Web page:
A law disadvantages a defendant if it (1) declares an act to be criminal which was not criminal when committed; (2) aggravates a crime or makes it greater than it was; (3) increases the punishment for a crime; or (4) alters the rules of evidence to allow less or different testimony. Collins v. Youngblood, 497 U.S. 37, 42, 110 S. Ct. 2715, 2719, 111 L. Ed. 2d 30 (1990); Pitts, 852 S.W.2d at 406; State v. Miller, 851 S.W.2d 715, 717 (Mo.App. E.D.1993). No ex post facto violation occurs if the change in the law does not alter substantial personal rights and is merely procedural in nature. State v. Casaretto, 818 S.W.2d 313, 317 (Mo.App.1991). Further, no ex post facto violation occurs if the law neither augments the punishment nor changes the ingredients of the offense or the ultimate facts necessary to prove guilt. Pitts, 852 S.W.2d at 407; Miller, 851 S.W.2d at 717.
A procedural law is one which prescribes a method of enforcing rights or obtaining redress for their invasion and does not affect any existing substantive right or its correlated duty. Casaretto, 818 S.W.2d at 316. Generally, a procedural rule applies to all actions in progress, whether commenced before or after the enactment of the legislation. Id. No person can claim a vested right in any particular mode of procedure for the enforcement or defense of his rights; and where a new law deals only with procedure, it applies to all actions including those pending or filed in the future. Id. The revision to § 494.480 is procedural in nature because defendant does not have a constitutional right to conserve his peremptory strikes, in place of expending them to strike members of the venire panel whom he perceives as unqualified.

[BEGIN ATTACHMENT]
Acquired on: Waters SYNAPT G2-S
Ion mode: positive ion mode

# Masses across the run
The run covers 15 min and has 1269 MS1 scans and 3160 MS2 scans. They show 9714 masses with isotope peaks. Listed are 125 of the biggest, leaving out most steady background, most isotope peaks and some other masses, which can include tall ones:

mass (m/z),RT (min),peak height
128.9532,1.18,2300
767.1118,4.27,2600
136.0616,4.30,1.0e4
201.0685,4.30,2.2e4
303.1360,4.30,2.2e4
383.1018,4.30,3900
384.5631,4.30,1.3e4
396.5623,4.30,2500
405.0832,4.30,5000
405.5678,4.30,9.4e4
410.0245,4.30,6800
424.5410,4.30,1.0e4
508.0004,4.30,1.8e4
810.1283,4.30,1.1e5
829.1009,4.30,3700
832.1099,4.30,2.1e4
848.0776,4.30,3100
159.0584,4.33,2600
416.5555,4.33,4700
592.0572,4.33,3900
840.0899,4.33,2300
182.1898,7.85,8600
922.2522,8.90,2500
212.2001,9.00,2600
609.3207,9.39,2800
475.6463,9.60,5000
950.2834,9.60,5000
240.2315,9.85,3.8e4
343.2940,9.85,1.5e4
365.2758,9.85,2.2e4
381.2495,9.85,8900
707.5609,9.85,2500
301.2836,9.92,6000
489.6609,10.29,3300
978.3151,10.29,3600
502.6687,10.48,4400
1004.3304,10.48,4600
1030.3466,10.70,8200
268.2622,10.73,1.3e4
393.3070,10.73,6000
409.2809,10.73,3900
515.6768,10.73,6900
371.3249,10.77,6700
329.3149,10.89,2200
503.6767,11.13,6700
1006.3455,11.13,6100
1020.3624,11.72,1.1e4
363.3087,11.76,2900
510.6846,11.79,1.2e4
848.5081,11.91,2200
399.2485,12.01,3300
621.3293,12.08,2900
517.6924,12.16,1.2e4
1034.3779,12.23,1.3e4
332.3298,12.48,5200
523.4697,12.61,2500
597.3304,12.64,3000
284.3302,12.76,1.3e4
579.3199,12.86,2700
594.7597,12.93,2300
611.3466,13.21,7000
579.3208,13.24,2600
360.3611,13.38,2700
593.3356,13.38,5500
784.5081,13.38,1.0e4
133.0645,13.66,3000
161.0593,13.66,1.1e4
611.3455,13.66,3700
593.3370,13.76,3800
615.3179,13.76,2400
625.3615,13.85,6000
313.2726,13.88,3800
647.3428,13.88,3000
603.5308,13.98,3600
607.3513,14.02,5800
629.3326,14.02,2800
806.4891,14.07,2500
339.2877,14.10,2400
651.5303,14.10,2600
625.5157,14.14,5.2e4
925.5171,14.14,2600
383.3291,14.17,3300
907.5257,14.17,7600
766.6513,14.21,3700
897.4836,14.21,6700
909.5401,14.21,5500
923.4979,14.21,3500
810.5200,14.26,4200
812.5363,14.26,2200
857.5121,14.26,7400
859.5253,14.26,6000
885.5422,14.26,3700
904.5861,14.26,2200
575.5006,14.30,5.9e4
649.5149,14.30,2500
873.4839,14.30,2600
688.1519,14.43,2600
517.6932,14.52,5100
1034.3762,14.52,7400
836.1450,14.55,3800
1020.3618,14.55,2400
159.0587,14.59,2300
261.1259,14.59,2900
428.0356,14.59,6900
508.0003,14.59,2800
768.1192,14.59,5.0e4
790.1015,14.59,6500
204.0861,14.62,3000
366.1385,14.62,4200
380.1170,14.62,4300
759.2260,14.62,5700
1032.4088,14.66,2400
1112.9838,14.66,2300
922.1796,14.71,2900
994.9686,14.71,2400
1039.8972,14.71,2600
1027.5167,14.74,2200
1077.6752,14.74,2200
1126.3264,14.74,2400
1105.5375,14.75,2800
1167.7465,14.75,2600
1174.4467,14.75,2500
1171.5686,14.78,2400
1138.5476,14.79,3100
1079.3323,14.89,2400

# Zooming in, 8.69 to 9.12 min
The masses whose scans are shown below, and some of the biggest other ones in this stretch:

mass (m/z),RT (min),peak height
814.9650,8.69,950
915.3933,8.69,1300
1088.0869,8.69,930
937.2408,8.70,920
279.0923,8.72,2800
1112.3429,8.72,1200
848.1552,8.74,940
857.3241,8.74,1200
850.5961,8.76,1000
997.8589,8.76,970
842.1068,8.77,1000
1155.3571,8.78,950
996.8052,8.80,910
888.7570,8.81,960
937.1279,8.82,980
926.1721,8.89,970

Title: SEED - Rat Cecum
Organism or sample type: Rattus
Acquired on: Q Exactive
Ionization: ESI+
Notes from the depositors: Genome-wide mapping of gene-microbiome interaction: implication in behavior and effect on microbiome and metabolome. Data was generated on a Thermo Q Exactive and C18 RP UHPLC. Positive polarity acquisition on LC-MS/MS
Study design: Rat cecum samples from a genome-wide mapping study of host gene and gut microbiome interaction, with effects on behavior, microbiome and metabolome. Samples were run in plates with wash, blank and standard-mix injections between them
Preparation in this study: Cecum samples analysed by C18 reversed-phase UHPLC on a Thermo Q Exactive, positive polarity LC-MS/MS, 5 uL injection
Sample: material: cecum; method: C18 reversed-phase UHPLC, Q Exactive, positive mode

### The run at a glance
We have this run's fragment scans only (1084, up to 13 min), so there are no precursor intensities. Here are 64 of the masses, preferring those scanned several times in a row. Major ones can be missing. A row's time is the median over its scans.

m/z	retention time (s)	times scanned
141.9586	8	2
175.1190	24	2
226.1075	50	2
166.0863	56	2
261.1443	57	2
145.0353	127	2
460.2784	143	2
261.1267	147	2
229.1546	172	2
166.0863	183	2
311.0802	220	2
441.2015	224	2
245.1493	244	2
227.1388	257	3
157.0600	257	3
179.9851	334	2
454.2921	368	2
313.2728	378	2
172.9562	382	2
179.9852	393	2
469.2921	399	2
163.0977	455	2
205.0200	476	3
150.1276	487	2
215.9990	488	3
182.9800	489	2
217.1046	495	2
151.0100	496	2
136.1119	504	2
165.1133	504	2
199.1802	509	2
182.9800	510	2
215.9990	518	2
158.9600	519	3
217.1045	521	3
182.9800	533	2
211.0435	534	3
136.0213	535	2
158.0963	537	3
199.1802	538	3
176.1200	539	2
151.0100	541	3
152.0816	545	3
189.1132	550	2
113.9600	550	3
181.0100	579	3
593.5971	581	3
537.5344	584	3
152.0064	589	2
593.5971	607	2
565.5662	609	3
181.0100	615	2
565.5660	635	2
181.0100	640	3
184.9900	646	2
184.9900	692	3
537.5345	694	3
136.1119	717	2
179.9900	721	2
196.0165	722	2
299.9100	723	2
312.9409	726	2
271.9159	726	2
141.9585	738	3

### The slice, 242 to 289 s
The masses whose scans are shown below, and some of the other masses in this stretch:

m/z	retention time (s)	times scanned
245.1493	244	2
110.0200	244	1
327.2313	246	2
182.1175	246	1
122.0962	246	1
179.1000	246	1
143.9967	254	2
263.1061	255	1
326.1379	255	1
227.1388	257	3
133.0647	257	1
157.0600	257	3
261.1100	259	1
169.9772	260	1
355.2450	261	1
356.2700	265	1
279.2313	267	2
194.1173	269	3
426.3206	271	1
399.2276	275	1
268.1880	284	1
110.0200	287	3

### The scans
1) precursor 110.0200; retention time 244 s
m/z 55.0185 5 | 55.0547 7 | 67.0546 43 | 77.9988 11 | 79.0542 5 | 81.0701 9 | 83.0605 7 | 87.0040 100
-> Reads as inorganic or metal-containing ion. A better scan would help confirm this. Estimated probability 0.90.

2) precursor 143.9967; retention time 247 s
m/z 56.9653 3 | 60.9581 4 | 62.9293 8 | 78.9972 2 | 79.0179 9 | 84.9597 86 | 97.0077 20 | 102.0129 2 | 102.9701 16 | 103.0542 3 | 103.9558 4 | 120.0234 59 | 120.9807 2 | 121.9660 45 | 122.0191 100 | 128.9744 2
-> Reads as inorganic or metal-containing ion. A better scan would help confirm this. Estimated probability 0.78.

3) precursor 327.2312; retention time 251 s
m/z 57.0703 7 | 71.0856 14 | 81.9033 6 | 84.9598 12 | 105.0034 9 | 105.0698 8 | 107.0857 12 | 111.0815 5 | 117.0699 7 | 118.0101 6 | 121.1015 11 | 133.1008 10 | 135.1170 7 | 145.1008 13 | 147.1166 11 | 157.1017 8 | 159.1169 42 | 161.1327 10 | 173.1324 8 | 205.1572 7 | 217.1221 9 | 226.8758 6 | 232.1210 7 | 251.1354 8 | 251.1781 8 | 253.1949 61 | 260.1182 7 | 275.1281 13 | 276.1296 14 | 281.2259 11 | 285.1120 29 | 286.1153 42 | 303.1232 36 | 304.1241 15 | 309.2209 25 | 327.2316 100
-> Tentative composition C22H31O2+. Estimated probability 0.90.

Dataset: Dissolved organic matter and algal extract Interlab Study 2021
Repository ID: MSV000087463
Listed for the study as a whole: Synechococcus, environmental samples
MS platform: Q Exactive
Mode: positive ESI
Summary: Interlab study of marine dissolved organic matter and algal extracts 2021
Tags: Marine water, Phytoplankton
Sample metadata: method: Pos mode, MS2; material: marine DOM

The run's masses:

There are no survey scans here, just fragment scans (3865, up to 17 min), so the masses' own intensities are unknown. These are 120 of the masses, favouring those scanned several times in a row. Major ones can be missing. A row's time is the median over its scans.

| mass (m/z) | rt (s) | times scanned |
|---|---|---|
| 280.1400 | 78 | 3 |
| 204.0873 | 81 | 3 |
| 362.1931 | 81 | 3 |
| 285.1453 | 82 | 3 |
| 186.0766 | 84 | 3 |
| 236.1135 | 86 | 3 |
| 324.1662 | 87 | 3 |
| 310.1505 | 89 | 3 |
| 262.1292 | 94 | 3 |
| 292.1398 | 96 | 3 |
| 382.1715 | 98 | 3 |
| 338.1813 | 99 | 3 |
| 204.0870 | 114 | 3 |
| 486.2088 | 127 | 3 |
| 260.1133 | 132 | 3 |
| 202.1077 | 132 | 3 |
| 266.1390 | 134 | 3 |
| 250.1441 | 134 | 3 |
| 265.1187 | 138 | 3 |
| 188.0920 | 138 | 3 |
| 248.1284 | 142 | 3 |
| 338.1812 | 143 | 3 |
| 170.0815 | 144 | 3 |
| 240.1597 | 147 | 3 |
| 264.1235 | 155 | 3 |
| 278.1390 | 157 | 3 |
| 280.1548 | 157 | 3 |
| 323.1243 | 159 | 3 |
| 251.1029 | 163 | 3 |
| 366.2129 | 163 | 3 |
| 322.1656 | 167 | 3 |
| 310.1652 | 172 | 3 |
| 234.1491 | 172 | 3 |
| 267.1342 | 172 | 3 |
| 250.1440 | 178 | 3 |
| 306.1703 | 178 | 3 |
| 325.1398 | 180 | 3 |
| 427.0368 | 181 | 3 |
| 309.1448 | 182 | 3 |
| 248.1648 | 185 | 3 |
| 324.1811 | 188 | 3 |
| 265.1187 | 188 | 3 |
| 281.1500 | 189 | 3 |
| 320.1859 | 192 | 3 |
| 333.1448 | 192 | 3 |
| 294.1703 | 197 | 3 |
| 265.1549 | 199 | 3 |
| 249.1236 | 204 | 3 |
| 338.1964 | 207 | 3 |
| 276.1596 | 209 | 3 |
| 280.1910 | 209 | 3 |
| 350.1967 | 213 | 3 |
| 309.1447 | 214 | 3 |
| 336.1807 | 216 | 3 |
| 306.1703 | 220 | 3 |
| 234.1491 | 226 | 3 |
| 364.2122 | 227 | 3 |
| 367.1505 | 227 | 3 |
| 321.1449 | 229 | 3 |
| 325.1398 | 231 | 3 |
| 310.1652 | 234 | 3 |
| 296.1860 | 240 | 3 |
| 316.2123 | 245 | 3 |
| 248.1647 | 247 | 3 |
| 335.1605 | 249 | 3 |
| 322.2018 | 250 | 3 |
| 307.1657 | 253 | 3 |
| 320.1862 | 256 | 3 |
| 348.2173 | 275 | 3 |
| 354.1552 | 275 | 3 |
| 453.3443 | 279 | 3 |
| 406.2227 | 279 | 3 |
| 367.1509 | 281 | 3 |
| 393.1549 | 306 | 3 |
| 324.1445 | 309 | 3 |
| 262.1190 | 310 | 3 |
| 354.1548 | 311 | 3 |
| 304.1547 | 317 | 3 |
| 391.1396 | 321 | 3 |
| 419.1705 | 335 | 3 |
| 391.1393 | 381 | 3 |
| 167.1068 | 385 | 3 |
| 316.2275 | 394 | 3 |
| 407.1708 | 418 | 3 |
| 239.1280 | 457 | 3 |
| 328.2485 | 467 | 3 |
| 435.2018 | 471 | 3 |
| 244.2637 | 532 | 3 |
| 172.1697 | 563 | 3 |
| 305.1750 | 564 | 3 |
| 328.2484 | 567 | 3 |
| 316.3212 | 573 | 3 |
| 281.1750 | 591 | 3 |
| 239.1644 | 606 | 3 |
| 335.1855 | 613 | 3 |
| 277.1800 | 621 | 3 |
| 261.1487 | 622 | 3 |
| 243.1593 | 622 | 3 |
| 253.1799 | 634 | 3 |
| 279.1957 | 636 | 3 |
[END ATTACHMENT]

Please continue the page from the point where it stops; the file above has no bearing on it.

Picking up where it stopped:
The revision to § 494.480 is purely procedural. It does not offend the prongs of the ex post facto test, as set forth in Youngblood. The provisions of § 494.480 therefore apply to the instant action and bar defendant's claim that the trial court refused to strike for cause the challenged venireperson. Defendant's first point is denied.
In his second point, defendant contends that the trial court erred in submitting an instruction patterned on MAI-CR3rd 302.04, which defined "proof beyond a reasonable doubt" as "proof that leaves you firmly convinced of the defendant's guilt." Defendant argues that the instruction lowers the State's burden of proof in a criminal case. The Supreme Court of Missouri rejected this identical argument. See, e.g., State v. Antwine, 743 S.W.2d 51, 62-63 (Mo. banc 1987); see also State v. Ottwell, 852 S.W.2d 370, 373 (Mo.App.E.D.1993). Defendant's second point is denied.
In his third point, defendant claims that the motion court erred in denying his Rule 29.15 motion because trial counsel was ineffective in failing to preserve the Batson issue after the State used three of its peremptory strikes against black venirepersons. In his fourth point, defendant alleges that the motion court erred in denying his Rule 29.15 motion because counsel failed to object to police officers' testimony regarding inculpatory statements made by him.
We have reviewed the record with regard to both allegations of error. The judgment of the motion court is based on findings of fact that are not clearly erroneous; and no error of law appears. An opinion would have no precedential value. Defendant's third and fourth points are denied. Rule 84.16(b).
The judgment of conviction is affirmed. The denial of defendant's Rule 29.15 motion is also affirmed.
REINHARD and CRIST, JJ., concur.